In a quiet Pennsylvania town, a thousand dead starlings fall onto a high school baseball field, unleashing a horrifying and unexpected chain of events that will rock the close-knit community.

Beloved baseball coach and teacher Nate Winters and his wife, Alecia, are well respected throughout town. That is, until one of the many reporters investigating the bizarre bird phenomenon catches Nate embracing a wayward student, Lucia Hamm, in front of a sleazy motel. Lucia soon buoys the scandal by claiming that she and Nate are engaged in an affair, throwing the town into an uproar…and leaving Alecia to wonder if her husband has a second life.

And when Lucia suddenly disappears, the police only to have one suspect: Nate.

Nate’s coworker and sole supporter, Bridget Harris, Lucia’s creative writing teacher, is determined to prove his innocence. She has Lucia’s class journal, and while some of the entries appear particularly damning to Nate’s case, others just don’t add up. Bridget knows the key to Nate’s exoneration and the truth of Lucia’s disappearance lie within the walls of the school and in the pages of that journal.

My Thoughts: The alternating perspectives of Nate, Alecia, Bridget, Lucia…and others reeled me into The Blackbird Season, a dark tale that probes beneath the surface of small town life in Pennsylvania.

Could the golden boy Nate have crossed some lines while dealing with his students? Could his desire to help them have drawn him into a dark place? And what is behind his almost obsessive need to be liked by everyone?

As a result, I found myself not really liking Nate, who always seemed defensive and did not prioritize his family at all. However, there was also the possibility that more was hidden beneath the surface, and that others bore a great deal of responsibility for what happened to Lucia.

Bridget, of course, was his biggest supporter and the friendship that Alecia had once felt for her began to fizzle. How could Bridget blindly believe Nate when the evidence suggested otherwise?

And what was Lucia’s game? She seemed broken and who wouldn’t empathize? But her seductive, weird behavior bugged me. I don’t automatically believe the stories teenage girls tell. But it was also possible that some of what she said was true, even if there were lies and manipulations involved.

What would happen before the truth finally came out? I couldn’t stop reading, waiting for it all to unravel so we could see and understand. 5 stars.

***My e-ARC came from the publisher via NetGalley.


Welcome to another Tuesday celebrating bookish events, First Chapter/Intros, hosted by Bibliophile by the Sea; and Teaser Tuesdays hosted by The Purple Booker.

Today’s feature is a recent download, a book I’ve been wanting to read before the movie comes out at the end of the month.  Our Souls at Night, by Kent Haruf, the perfect final installment to this beloved writer’s enduring contribution to American literature.


Intro:  And then there was the day when Addie Moore made a call on Louis Waters.  It was an evening in May just before full dark.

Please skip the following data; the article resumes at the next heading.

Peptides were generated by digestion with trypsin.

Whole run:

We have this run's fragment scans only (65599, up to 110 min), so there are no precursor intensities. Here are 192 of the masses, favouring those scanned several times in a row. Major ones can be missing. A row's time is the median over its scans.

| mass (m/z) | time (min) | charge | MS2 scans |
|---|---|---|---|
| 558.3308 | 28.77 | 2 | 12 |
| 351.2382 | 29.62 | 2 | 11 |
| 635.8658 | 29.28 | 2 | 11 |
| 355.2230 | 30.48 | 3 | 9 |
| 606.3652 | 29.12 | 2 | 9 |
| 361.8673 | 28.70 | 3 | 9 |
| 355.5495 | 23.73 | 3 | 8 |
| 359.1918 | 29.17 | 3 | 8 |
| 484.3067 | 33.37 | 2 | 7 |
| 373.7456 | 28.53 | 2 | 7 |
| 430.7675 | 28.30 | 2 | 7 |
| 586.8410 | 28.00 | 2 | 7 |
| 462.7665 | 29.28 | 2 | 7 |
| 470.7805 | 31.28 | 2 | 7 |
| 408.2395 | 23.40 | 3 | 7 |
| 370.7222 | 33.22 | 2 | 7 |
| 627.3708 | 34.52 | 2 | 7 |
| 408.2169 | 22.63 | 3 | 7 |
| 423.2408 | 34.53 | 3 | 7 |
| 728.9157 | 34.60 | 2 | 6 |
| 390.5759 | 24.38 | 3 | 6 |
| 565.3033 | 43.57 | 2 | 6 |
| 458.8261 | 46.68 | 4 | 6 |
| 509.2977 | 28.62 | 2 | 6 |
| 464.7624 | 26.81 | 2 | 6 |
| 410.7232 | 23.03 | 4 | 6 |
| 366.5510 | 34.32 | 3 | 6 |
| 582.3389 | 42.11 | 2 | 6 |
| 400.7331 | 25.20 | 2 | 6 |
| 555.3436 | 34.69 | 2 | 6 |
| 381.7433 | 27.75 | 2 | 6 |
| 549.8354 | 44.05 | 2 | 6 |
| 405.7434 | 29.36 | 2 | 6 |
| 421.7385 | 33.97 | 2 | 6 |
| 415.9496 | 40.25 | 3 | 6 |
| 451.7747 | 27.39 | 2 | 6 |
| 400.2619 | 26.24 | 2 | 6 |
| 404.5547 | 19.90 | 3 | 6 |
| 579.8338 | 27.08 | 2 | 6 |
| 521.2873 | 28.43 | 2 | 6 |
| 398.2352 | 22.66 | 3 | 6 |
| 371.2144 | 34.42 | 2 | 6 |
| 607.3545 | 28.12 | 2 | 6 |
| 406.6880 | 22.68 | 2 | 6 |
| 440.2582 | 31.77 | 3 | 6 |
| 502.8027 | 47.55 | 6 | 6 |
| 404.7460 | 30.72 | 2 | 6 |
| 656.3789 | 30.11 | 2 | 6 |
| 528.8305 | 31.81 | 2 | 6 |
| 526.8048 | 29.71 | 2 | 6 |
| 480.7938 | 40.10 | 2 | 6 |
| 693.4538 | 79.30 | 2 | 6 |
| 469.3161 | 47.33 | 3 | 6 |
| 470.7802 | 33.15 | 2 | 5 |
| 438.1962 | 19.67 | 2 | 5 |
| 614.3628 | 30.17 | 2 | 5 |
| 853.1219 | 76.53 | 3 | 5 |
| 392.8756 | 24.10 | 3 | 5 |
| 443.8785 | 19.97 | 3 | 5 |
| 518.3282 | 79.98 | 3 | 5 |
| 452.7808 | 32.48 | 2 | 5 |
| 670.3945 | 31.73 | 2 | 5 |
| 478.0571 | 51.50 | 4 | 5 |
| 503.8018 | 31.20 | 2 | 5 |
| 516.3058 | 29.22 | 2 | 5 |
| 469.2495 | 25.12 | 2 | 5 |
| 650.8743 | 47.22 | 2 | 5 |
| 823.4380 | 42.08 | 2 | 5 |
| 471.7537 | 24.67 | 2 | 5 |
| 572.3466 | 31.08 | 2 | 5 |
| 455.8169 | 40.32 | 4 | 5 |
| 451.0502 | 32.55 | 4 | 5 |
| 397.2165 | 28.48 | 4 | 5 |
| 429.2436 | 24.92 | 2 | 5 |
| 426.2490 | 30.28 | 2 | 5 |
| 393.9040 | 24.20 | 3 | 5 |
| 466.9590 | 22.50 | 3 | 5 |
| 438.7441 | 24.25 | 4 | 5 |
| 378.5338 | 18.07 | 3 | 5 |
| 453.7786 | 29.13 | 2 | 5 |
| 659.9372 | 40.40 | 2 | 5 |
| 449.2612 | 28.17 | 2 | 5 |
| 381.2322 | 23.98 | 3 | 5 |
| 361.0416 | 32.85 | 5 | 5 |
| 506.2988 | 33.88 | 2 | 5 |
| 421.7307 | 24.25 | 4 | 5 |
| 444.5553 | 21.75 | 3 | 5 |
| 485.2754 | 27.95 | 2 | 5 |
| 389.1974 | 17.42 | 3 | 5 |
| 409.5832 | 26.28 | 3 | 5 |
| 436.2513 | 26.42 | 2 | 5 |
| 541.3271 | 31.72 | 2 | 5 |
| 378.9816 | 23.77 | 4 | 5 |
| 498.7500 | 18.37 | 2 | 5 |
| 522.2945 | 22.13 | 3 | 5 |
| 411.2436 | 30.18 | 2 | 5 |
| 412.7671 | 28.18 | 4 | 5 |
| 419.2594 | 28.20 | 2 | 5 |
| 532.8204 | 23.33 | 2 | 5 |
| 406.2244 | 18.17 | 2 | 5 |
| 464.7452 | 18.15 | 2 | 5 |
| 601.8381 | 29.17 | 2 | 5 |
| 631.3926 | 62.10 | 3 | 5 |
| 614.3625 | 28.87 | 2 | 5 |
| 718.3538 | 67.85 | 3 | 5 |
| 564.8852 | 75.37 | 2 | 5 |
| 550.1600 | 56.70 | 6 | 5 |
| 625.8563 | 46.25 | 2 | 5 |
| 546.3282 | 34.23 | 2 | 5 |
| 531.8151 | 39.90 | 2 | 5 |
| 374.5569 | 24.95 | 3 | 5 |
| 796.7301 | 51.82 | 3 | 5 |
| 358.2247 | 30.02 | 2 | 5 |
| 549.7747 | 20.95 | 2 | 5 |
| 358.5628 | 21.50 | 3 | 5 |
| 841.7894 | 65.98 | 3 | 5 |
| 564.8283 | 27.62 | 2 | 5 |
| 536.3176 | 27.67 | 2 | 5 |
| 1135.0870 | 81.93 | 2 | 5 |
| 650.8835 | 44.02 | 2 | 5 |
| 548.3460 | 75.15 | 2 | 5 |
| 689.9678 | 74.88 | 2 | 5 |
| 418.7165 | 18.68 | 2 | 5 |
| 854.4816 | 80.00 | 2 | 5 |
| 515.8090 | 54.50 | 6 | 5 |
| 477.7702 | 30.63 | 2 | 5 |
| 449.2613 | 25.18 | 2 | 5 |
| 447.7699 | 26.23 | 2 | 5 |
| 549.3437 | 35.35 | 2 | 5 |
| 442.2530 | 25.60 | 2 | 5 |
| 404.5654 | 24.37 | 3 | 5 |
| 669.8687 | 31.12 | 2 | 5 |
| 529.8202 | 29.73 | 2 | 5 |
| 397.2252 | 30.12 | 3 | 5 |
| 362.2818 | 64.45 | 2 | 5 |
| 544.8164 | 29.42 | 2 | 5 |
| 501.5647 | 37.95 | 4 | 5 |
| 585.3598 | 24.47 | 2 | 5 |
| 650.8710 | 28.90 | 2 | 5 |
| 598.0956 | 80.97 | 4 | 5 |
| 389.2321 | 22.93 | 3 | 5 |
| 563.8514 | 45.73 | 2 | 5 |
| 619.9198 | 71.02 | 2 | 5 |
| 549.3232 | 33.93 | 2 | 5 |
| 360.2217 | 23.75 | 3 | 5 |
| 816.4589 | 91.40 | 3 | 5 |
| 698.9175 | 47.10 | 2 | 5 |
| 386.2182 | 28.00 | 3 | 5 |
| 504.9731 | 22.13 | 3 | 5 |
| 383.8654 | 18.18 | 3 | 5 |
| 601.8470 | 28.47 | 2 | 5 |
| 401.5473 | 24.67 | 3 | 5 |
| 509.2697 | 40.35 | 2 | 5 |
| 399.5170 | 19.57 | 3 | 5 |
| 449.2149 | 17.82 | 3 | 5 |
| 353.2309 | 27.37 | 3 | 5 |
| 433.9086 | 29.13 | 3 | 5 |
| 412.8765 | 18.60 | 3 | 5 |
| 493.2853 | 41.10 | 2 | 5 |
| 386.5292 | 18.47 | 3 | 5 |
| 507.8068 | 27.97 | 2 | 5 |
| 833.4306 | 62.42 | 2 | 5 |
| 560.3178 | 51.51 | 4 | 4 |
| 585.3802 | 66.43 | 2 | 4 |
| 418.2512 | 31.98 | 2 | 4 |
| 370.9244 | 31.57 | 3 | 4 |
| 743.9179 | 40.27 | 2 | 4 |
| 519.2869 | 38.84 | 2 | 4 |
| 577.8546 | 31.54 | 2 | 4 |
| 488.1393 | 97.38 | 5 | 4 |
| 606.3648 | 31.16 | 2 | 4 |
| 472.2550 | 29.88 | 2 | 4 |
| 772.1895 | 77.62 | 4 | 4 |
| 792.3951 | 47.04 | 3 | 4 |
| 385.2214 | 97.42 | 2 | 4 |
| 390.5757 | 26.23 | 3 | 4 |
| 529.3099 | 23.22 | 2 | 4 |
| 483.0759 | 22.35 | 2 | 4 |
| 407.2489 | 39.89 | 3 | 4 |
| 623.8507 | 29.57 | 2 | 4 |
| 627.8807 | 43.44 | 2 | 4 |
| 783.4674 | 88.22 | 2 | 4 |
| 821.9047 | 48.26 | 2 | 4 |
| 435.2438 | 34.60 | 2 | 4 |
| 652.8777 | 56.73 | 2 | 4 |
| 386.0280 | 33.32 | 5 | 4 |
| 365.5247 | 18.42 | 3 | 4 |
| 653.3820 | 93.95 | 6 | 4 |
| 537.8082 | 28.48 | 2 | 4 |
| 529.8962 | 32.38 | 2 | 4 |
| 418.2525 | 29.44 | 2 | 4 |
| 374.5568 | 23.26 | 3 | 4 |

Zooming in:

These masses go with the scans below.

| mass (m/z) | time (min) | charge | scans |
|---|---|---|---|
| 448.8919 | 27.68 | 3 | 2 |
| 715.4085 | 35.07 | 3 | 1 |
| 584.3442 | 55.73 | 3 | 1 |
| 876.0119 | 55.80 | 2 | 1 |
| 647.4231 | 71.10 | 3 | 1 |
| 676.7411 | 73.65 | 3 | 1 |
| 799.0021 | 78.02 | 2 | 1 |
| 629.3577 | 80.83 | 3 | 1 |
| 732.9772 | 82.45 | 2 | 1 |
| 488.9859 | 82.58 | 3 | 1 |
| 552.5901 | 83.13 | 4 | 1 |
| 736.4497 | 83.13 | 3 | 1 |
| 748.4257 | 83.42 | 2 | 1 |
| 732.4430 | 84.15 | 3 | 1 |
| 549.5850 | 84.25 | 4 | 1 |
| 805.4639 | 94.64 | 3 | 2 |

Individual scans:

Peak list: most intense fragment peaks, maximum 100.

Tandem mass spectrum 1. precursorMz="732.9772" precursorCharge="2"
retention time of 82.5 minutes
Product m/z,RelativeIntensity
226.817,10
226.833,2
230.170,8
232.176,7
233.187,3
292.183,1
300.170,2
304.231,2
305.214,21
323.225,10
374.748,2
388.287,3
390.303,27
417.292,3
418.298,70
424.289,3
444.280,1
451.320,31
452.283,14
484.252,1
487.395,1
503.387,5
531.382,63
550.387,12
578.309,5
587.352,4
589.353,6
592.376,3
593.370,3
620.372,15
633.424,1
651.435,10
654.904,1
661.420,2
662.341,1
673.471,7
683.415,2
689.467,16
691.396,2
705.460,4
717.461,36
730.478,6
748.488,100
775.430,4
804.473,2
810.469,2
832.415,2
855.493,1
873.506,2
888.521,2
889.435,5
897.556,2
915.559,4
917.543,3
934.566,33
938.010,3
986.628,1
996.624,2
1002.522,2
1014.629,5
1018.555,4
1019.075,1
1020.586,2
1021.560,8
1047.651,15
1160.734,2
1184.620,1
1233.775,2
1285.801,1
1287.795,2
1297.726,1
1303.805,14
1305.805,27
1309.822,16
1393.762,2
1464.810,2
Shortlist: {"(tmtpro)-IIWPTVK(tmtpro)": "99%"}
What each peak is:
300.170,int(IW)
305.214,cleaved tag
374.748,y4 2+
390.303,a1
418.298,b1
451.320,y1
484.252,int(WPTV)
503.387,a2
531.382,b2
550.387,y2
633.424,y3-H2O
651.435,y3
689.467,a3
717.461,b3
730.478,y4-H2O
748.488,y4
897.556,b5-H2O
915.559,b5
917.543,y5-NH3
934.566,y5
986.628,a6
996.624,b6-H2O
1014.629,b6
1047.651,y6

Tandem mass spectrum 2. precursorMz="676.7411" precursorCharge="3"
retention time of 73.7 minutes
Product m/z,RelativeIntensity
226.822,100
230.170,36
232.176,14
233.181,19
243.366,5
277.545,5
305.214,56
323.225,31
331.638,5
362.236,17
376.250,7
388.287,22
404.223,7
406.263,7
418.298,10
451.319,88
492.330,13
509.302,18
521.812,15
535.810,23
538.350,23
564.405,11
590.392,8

They lived a block apart on Cedar Street in the oldest part of town with elm trees and hackberry and a single maple grown up along the curb and green lawns running back from the sidewalk to the two-story houses.  It had been warm in the day but it had turned off cool now in the evening.  She went along the sidewalk under the trees and turned in at Louis’s house.


Teaser:  Well, Diane stayed herself anyway, Louis said.  Throughout.  As I say I can appreciate that now.  I didn’t then, at the time.  But we didn’t know anything in our twenties when we were first married.  It was all just instinct and the patterns we’d grown up with.


Synopsis:  In the familiar setting of Holt, Colorado, home to all of Kent Haruf’s inimitable fiction, Addie Moore pays an unexpected visit to a neighbor, Louis Waters. Her husband died years ago, as did his wife, and in such a small town they naturally have known of each other for decades; in fact, Addie was quite fond of Louis’s wife. His daughter lives hours away, her son even farther, and Addie and Louis have long been living alone in empty houses, the nights so terribly lonely, especially with no one to talk with. But maybe that could change? As Addie and Louis come to know each other better–their pleasures and their difficulties–a beautiful story of second chances unfolds….


What do you think?  Do the snippets tempt you to keep reading?




The truth can be darker than fiction.

Liza Cole, a once-successful novelist whose career has seen better days, has one month to write the thriller that could land her back on the bestseller list. Meanwhile, she’s struggling to start a family, but her husband is distracted by the disappearance of his best friend, Nick. As stresses weigh her down in her professional and personal lives, Liza escapes into writing the chilling exploits of her latest heroine, Beth.

Beth, a new mother, suspects her husband is cheating on her while she’s home caring for their newborn. Angry and betrayed, she aims to catch him in the act and make him pay for shattering the illusion of their perfect life. But before she realizes what she’s doing, she’s tossing the body of her husband’s mistress into the East River.

Then, the lines between Liza’s fiction and her reality eerily blur. Nick’s body is dragged from the East River, and Liza’s husband is arrested for his murder. Before her deadline is up, Liza will have to face up to the truths about the people around her, including her own. If she doesn’t, the end of her heroine’s story could be the end of her own.